Smith by that time was a veteran, but up to that point his greatest success had come in college at Utah, where he played in the spread for Utes coach Urban Meyer. The Chiefs with Smith became early NFL adopters of run-pass options, or RPOs.
“I went back and pulled all his college stuff [and found] out what he is most comfortable with,” Reid said. “I know Urban Meyer … kind of through all that conversation and film review, we gave [Smith] a handful of things and said, ‘Hey, what do you think about this?’ The longer he was with us, the more he had input to where, towards the end, he would tell you, ‘I’m lukewarm on that,’ or ‘I love this,’ type of thing.
“Now we were into the RPO stuff. So we started incorporating that in. I tried to find his best stuff, what he felt most comfortable with, and we started off with that and we put it in, and we just grew it from there.”
It’s difficult to predict where all of this is heading, but the spread is in the NFL to stay. Chiefs defensive coordinator Bob Sutton called defending the traditional NFL formations of two backs, two wide receivers and a tight end “batting practice.” Things get more difficult when defenses are required to defend the entire field and deal with concepts like motion and misdirection.
Whatever NFL offenses come up with next, it will probably come from college coaches like Leach.
“The hardest thing in football isn’t in getting a good idea, because there are good ideas everywhere,” Leach said. “There are more good ideas than you could ever manage or have the privilege to run. The hardest thing is selecting the ones that complement each other and having the discipline to not do too much.”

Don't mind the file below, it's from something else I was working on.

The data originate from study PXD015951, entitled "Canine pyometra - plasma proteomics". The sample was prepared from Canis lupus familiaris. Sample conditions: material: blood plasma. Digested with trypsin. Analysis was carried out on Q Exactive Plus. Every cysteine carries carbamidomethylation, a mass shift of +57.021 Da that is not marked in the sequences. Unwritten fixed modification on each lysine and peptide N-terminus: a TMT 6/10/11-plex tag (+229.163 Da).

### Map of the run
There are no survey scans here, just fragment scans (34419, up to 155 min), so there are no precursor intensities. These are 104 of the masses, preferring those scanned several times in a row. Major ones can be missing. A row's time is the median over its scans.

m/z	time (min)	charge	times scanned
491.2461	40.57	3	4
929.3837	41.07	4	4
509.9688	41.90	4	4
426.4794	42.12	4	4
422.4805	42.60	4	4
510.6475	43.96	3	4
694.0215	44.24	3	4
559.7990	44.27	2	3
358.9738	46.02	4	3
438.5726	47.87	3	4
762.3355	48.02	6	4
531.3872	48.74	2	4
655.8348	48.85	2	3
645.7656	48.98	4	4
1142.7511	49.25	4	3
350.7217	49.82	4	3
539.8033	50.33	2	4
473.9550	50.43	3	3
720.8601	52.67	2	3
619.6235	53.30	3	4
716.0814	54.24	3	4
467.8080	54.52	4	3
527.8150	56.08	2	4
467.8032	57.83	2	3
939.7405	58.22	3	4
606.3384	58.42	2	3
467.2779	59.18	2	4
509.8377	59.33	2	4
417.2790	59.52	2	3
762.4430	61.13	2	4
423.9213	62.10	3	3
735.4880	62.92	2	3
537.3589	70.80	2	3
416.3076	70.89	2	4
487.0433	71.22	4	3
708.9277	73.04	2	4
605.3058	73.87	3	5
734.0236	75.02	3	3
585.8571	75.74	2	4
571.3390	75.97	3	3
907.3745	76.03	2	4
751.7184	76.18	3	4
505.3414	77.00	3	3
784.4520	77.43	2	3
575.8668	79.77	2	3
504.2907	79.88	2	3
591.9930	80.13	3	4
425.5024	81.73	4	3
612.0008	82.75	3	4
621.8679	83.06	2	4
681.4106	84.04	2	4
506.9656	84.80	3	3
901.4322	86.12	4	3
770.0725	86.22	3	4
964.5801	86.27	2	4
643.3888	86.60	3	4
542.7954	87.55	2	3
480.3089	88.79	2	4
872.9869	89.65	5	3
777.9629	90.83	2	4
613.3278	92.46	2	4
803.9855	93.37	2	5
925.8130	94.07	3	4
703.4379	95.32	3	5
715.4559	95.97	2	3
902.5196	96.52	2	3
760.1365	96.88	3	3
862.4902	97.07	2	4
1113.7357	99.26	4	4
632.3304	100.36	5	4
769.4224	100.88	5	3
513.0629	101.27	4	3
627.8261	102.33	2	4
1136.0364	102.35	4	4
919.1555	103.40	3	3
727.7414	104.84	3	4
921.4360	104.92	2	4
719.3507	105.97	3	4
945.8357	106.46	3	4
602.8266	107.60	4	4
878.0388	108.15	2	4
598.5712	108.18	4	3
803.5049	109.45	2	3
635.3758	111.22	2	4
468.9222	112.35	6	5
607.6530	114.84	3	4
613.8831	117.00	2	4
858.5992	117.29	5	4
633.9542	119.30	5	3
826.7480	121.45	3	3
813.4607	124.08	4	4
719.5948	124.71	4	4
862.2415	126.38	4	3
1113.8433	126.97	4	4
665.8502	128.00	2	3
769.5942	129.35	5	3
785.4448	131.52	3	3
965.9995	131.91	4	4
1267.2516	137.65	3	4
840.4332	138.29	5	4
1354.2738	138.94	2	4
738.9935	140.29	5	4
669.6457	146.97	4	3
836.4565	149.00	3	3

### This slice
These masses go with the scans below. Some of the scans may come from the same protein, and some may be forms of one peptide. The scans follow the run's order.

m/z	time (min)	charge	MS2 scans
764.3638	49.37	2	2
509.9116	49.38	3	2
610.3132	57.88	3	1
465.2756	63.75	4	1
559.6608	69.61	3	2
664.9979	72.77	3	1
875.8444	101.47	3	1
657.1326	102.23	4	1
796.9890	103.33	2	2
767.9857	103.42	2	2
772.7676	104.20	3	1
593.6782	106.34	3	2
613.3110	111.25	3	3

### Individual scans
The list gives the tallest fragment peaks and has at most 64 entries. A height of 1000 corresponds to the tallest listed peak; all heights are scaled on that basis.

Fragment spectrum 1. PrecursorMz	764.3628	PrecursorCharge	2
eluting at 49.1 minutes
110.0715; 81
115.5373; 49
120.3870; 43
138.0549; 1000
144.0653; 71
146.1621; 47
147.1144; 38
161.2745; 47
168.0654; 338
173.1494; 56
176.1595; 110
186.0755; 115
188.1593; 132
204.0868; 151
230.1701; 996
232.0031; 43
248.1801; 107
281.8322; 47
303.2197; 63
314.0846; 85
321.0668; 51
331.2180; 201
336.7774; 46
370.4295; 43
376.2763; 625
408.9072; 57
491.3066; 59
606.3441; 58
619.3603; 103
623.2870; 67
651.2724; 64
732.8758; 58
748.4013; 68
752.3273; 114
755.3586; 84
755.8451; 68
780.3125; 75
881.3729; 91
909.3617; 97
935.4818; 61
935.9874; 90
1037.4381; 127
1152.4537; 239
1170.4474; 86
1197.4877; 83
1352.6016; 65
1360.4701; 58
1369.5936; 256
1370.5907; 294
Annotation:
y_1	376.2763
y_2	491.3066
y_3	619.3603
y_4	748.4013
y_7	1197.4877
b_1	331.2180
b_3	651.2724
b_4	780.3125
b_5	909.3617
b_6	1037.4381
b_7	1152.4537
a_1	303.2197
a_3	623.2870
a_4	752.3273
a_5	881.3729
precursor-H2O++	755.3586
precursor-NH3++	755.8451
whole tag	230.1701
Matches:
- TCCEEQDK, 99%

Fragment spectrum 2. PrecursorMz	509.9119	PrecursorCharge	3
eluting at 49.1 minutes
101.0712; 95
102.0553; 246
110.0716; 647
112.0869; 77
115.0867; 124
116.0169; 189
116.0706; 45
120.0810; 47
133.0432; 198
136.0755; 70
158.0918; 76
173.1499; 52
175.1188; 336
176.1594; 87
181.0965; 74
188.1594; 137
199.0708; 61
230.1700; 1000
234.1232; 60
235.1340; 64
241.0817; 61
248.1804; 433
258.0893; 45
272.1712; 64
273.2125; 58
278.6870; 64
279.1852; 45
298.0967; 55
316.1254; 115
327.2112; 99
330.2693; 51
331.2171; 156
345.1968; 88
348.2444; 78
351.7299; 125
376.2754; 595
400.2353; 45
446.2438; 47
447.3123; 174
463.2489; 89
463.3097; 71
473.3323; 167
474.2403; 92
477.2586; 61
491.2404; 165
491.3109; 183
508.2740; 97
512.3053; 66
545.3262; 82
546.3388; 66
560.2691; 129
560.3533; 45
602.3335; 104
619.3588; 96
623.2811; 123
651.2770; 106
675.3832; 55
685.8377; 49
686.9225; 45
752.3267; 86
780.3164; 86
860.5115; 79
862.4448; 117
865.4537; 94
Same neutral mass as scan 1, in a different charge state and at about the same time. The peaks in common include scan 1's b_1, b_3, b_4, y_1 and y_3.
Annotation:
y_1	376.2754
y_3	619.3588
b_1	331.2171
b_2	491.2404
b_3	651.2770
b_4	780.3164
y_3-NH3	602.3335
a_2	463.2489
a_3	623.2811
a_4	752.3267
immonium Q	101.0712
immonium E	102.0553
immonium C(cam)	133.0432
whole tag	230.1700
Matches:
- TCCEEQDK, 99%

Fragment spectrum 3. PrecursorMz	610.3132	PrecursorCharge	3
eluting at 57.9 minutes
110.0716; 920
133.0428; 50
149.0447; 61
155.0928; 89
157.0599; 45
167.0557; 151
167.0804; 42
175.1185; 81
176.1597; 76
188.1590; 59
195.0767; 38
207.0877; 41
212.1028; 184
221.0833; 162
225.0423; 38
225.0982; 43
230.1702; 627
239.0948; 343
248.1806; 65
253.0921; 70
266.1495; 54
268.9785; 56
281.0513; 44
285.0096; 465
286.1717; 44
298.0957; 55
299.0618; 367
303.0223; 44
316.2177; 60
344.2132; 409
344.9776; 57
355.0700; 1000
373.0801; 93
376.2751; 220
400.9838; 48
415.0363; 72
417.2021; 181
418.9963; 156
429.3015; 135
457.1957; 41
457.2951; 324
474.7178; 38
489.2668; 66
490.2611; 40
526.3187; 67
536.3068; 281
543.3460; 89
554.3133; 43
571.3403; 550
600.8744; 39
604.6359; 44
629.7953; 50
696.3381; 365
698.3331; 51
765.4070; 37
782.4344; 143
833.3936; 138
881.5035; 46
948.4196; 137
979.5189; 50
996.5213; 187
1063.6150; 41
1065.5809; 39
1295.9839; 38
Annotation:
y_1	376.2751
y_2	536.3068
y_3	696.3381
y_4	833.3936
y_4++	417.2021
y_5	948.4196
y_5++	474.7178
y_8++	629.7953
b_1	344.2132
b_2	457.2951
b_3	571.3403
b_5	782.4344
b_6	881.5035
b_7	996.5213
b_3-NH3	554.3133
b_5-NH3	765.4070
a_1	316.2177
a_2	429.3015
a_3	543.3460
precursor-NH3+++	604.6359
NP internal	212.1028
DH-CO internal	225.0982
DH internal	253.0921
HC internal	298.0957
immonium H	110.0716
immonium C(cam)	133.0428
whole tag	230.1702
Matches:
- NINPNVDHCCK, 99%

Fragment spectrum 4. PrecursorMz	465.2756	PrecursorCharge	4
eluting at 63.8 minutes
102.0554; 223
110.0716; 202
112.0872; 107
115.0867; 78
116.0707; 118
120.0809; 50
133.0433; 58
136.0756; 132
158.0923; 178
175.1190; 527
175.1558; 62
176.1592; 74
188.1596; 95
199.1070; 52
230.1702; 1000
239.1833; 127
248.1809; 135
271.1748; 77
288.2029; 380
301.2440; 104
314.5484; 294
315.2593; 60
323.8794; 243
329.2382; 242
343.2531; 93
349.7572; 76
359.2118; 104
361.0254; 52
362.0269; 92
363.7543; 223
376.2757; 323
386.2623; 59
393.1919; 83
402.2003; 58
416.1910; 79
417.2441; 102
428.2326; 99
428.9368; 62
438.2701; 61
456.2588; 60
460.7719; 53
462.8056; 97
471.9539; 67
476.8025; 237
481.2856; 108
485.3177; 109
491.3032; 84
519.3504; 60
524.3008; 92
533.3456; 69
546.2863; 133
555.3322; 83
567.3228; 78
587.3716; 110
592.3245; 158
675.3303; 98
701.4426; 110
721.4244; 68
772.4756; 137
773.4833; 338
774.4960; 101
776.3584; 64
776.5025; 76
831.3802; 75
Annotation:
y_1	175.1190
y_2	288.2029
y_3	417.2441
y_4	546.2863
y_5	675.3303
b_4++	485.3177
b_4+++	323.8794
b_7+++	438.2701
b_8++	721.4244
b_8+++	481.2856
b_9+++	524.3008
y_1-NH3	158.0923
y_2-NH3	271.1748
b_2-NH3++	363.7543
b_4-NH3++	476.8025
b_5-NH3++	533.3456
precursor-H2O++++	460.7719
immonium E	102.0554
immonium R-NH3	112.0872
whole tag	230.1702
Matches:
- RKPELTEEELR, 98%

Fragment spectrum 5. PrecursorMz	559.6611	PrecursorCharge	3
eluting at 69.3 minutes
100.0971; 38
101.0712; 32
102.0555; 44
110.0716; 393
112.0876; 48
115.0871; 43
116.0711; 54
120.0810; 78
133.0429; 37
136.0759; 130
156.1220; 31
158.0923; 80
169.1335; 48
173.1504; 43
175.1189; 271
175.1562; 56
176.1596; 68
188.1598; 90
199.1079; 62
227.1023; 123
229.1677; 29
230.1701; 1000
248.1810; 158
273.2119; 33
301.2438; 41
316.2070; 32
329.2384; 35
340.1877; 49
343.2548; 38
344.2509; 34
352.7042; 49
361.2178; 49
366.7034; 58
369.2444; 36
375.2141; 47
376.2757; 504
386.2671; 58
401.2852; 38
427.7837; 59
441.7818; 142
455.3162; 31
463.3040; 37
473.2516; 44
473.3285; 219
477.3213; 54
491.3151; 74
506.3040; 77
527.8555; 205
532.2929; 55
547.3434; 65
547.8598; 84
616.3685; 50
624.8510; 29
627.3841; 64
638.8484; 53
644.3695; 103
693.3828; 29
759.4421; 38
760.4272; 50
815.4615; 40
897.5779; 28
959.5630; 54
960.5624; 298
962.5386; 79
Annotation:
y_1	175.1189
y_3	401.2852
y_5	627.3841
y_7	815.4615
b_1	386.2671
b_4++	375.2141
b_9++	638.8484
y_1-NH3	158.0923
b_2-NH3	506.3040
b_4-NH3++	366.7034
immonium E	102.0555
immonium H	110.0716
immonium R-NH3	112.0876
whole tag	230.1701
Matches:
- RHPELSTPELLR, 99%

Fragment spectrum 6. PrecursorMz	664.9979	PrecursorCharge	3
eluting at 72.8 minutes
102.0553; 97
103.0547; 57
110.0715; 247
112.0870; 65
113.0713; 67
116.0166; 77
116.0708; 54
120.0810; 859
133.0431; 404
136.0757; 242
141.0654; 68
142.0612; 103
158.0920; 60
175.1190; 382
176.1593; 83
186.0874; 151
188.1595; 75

He’s all in for social justice, but if he makes a little money on the side…
Darren Rovell of ESPN.com:
Colin Kaepernick’s company Inked Flash has filed for the trademark to a black and white image of his face and hair.
The filing, which showed up on the website for the U.S. Patent and Trademark Office on Wednesday but was filed last Friday, says the intent is to use the image on everything from shampoo and hairspray to jewelry and lampshades.
Colin Kaepernick has filed to get a trademark of his image. U.S. Patent & Trademark Office
The filing also says the image could be used in association with “providing classes, workshops, seminars and camps in the field of self empowerment and awareness to properly interact with law enforcement” as well as in association with “production of television shows and films.”
Carlos Fleming, who handles Kaepernick’s business deals, did not immediately answer a request for comment.